This Saxifraga x urbium 'Aureopunctata,' or London Pride, is a favorite year round. Except when it sends up its ugly white flowers on a long spindly stick, they get cut of right away.
The fallen leaves from the Privet bushes make a mess but after a few dry days they get brittle enough that they are easily broken up and fall through the leaves of the ground covers to mix with the soil below.Another Saxifraga, this one Saxifraga x Geum 'Dentata. Very slow spreader but I love the teeth! I should have bought more. I will if I ever see it again.
Platts Black Brass Buttons (Leptinella) looked dead not to long ago, but its greening up now. I think the December temperatures were just too much for it.
And two very invasive ground covers that I never ever would have planted, they came with the garden. English Ivy, poised to take over the world…
And Vinca Vine. I am always pulling these in an attempt to keep them in check.
Next are the ones that looked great in the summer, but are not earning their winter keep. Emerald Isle Spikemoss, planted last September so I don’t know if this is normal or if it’s not happy. It was a lush green mound before winter.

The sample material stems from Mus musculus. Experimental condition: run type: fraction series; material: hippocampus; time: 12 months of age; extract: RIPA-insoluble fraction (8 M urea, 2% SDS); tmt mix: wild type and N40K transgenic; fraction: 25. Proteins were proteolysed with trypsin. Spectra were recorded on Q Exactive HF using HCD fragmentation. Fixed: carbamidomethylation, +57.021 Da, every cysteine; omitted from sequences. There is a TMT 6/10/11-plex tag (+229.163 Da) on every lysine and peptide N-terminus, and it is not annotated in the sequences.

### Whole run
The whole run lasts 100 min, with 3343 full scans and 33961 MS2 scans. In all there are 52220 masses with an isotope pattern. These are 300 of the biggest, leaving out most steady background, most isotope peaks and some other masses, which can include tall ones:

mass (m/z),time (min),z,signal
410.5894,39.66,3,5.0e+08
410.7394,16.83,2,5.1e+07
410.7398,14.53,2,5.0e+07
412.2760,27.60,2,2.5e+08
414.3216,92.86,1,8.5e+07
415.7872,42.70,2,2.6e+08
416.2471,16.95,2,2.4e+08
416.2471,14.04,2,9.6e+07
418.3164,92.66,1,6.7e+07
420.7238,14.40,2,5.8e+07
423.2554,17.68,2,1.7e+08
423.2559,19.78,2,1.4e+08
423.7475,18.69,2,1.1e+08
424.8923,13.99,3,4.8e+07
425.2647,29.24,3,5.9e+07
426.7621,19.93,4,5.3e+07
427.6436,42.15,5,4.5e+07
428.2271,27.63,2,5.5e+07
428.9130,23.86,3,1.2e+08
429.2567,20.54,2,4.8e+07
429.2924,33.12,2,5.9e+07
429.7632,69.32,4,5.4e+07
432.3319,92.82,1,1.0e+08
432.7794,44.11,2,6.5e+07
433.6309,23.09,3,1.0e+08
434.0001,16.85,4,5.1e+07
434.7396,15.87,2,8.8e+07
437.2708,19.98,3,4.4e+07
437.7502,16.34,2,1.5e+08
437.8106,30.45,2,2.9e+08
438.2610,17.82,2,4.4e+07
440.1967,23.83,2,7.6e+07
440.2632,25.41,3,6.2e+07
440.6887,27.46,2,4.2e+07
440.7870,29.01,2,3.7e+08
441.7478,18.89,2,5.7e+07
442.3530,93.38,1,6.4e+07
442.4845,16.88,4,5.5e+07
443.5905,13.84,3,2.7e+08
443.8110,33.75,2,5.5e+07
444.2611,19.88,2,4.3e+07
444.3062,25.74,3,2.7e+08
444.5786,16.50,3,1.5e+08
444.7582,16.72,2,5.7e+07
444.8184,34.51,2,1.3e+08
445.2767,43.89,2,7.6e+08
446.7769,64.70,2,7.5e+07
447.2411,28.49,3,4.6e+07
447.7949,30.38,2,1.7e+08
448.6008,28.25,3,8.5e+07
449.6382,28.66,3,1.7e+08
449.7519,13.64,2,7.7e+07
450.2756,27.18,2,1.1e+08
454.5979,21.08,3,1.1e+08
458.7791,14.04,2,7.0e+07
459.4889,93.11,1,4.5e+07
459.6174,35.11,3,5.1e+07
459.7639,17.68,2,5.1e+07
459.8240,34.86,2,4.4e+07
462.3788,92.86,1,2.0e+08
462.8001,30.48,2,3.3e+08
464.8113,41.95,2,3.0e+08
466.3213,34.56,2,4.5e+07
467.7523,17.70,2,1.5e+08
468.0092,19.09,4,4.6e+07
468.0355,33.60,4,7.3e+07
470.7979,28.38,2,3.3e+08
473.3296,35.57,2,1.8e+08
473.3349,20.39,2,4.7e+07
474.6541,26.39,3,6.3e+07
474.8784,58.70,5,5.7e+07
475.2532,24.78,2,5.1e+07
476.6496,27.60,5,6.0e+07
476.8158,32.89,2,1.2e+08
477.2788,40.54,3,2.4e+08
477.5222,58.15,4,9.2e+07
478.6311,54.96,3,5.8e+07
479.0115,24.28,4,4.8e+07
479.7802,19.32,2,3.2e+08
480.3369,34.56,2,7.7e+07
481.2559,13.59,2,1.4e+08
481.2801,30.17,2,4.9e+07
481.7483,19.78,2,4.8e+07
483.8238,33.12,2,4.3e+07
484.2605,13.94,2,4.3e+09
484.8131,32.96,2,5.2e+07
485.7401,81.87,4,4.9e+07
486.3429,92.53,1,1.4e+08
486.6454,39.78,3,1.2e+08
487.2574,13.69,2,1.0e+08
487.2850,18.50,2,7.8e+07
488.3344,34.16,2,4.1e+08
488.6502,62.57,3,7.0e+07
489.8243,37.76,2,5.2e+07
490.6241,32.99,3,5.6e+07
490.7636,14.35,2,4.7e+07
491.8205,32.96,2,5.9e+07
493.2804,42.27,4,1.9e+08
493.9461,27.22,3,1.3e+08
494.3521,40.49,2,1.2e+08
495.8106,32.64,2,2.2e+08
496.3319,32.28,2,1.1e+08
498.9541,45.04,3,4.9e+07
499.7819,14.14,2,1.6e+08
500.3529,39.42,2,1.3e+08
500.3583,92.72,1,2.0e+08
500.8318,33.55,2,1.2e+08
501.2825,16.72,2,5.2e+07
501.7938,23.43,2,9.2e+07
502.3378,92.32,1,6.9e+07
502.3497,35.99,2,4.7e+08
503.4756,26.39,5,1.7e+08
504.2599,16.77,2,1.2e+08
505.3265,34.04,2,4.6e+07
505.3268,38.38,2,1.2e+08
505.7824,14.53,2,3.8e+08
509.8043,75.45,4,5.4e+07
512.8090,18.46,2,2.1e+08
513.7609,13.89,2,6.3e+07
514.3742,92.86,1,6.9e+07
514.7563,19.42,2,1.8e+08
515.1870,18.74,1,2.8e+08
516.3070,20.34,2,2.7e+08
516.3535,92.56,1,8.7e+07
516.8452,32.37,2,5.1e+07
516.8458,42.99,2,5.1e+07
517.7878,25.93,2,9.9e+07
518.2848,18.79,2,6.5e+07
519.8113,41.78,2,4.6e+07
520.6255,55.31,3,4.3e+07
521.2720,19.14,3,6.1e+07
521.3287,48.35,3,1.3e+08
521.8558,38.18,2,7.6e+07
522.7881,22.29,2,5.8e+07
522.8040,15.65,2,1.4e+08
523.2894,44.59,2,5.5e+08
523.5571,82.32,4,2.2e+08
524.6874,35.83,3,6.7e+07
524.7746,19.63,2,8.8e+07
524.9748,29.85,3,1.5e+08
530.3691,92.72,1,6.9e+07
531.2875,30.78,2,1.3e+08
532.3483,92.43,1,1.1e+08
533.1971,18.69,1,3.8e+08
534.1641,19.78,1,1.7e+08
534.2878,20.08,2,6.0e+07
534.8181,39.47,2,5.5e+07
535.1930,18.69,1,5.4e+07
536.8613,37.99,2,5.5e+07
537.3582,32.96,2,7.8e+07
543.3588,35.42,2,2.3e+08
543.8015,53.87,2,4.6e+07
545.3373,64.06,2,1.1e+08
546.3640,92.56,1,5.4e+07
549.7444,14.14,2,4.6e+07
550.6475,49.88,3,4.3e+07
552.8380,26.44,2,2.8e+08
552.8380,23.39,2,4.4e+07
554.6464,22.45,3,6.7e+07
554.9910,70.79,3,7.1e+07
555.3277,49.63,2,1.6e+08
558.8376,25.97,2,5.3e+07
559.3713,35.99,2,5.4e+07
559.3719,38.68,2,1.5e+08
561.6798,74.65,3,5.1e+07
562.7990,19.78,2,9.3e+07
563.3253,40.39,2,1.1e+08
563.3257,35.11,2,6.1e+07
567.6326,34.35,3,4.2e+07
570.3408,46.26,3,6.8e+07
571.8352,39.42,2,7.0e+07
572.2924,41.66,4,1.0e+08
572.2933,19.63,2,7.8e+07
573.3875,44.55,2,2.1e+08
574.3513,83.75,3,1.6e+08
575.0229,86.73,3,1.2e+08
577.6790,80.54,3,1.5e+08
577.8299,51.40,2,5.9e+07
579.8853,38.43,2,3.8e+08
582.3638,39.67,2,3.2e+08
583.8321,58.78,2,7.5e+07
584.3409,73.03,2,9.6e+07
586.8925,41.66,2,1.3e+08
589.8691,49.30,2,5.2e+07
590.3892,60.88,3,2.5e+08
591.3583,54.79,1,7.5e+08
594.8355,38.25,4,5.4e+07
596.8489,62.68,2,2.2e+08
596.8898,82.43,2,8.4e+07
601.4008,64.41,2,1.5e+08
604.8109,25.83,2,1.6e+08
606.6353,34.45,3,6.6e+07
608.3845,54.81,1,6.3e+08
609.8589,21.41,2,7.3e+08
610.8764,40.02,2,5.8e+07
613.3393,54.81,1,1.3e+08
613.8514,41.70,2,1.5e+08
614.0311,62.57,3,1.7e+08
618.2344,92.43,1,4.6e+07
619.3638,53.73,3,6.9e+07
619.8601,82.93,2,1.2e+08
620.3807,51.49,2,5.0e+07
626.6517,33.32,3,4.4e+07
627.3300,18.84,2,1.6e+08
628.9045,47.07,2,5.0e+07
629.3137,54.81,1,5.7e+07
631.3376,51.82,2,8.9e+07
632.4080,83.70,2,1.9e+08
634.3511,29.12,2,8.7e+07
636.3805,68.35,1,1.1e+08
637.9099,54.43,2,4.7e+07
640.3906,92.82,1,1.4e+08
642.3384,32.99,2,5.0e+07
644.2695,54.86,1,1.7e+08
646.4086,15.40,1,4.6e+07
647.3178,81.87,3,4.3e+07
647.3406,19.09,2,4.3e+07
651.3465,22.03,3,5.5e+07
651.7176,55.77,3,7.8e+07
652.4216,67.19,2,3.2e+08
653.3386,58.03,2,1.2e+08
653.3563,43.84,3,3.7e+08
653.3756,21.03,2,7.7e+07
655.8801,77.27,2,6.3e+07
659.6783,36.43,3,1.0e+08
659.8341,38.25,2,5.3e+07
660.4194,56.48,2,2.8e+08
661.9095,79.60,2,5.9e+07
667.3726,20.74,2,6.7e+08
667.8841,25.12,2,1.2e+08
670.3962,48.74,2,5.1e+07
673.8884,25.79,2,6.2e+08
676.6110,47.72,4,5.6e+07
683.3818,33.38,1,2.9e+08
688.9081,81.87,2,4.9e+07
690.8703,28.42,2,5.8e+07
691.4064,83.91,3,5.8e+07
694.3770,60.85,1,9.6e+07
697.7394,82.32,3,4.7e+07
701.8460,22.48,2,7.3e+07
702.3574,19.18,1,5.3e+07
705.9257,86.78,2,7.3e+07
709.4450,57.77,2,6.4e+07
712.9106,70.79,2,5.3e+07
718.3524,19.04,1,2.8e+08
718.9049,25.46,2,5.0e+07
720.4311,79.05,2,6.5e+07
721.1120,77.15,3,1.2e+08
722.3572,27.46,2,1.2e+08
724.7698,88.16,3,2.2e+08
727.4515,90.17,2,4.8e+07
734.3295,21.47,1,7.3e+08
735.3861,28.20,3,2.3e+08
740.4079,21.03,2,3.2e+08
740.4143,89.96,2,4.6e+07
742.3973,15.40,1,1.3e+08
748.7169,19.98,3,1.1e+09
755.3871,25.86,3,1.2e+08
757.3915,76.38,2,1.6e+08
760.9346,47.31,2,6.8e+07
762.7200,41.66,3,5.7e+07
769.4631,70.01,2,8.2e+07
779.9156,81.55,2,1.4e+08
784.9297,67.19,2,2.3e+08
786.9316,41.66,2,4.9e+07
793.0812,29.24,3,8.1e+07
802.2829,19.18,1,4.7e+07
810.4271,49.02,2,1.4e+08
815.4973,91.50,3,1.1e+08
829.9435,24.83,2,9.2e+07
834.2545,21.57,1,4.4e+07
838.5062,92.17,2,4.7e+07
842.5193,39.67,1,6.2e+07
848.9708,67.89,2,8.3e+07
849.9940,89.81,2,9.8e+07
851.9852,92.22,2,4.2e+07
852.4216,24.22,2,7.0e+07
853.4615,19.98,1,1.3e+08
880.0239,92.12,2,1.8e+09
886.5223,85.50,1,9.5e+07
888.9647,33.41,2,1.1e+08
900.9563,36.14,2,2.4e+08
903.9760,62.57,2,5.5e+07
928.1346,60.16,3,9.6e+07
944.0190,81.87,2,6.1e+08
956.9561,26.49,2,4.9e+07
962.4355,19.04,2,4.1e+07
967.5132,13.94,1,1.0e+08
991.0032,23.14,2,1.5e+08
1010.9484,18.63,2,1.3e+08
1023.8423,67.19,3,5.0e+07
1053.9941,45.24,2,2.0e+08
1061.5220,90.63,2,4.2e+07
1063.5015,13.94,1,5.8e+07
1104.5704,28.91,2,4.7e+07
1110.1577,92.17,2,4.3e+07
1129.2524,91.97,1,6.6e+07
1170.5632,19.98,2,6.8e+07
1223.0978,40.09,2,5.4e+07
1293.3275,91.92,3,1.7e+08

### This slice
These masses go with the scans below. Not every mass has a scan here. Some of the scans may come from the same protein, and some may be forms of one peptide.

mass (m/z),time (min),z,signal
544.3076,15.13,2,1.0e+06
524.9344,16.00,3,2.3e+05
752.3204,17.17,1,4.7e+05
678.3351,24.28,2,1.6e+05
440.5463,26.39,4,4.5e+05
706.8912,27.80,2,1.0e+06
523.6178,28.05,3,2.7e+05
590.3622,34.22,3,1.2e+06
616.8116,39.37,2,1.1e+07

Corsican Mint, or Mentha requienii. Where? Good question. This plant was evergreen it’s first winter but not this year (or last year actually). I have no doubt it will come back. And so will the grass too if I don’t get busy and pull those pesky little tufts soon!And the constant thorn in my side, Bishops Weed. What a hideous mess. Gooey gross. Once we have a couple of dry days in a row (and I can get down on my knees again) it will lift right up like dry Elmer’s glue, but for now it’s UGLY.
I had to throw in a couple variations on the ground cover theme…lawn (or in my case lawn mixed with moss would be a better description), once (and maybe still) America’s favorite ground cover.
Moss, I love how it’s grown right over the yucca leaf! I need more moss.
And the easiest ground cover of all that looks great year round…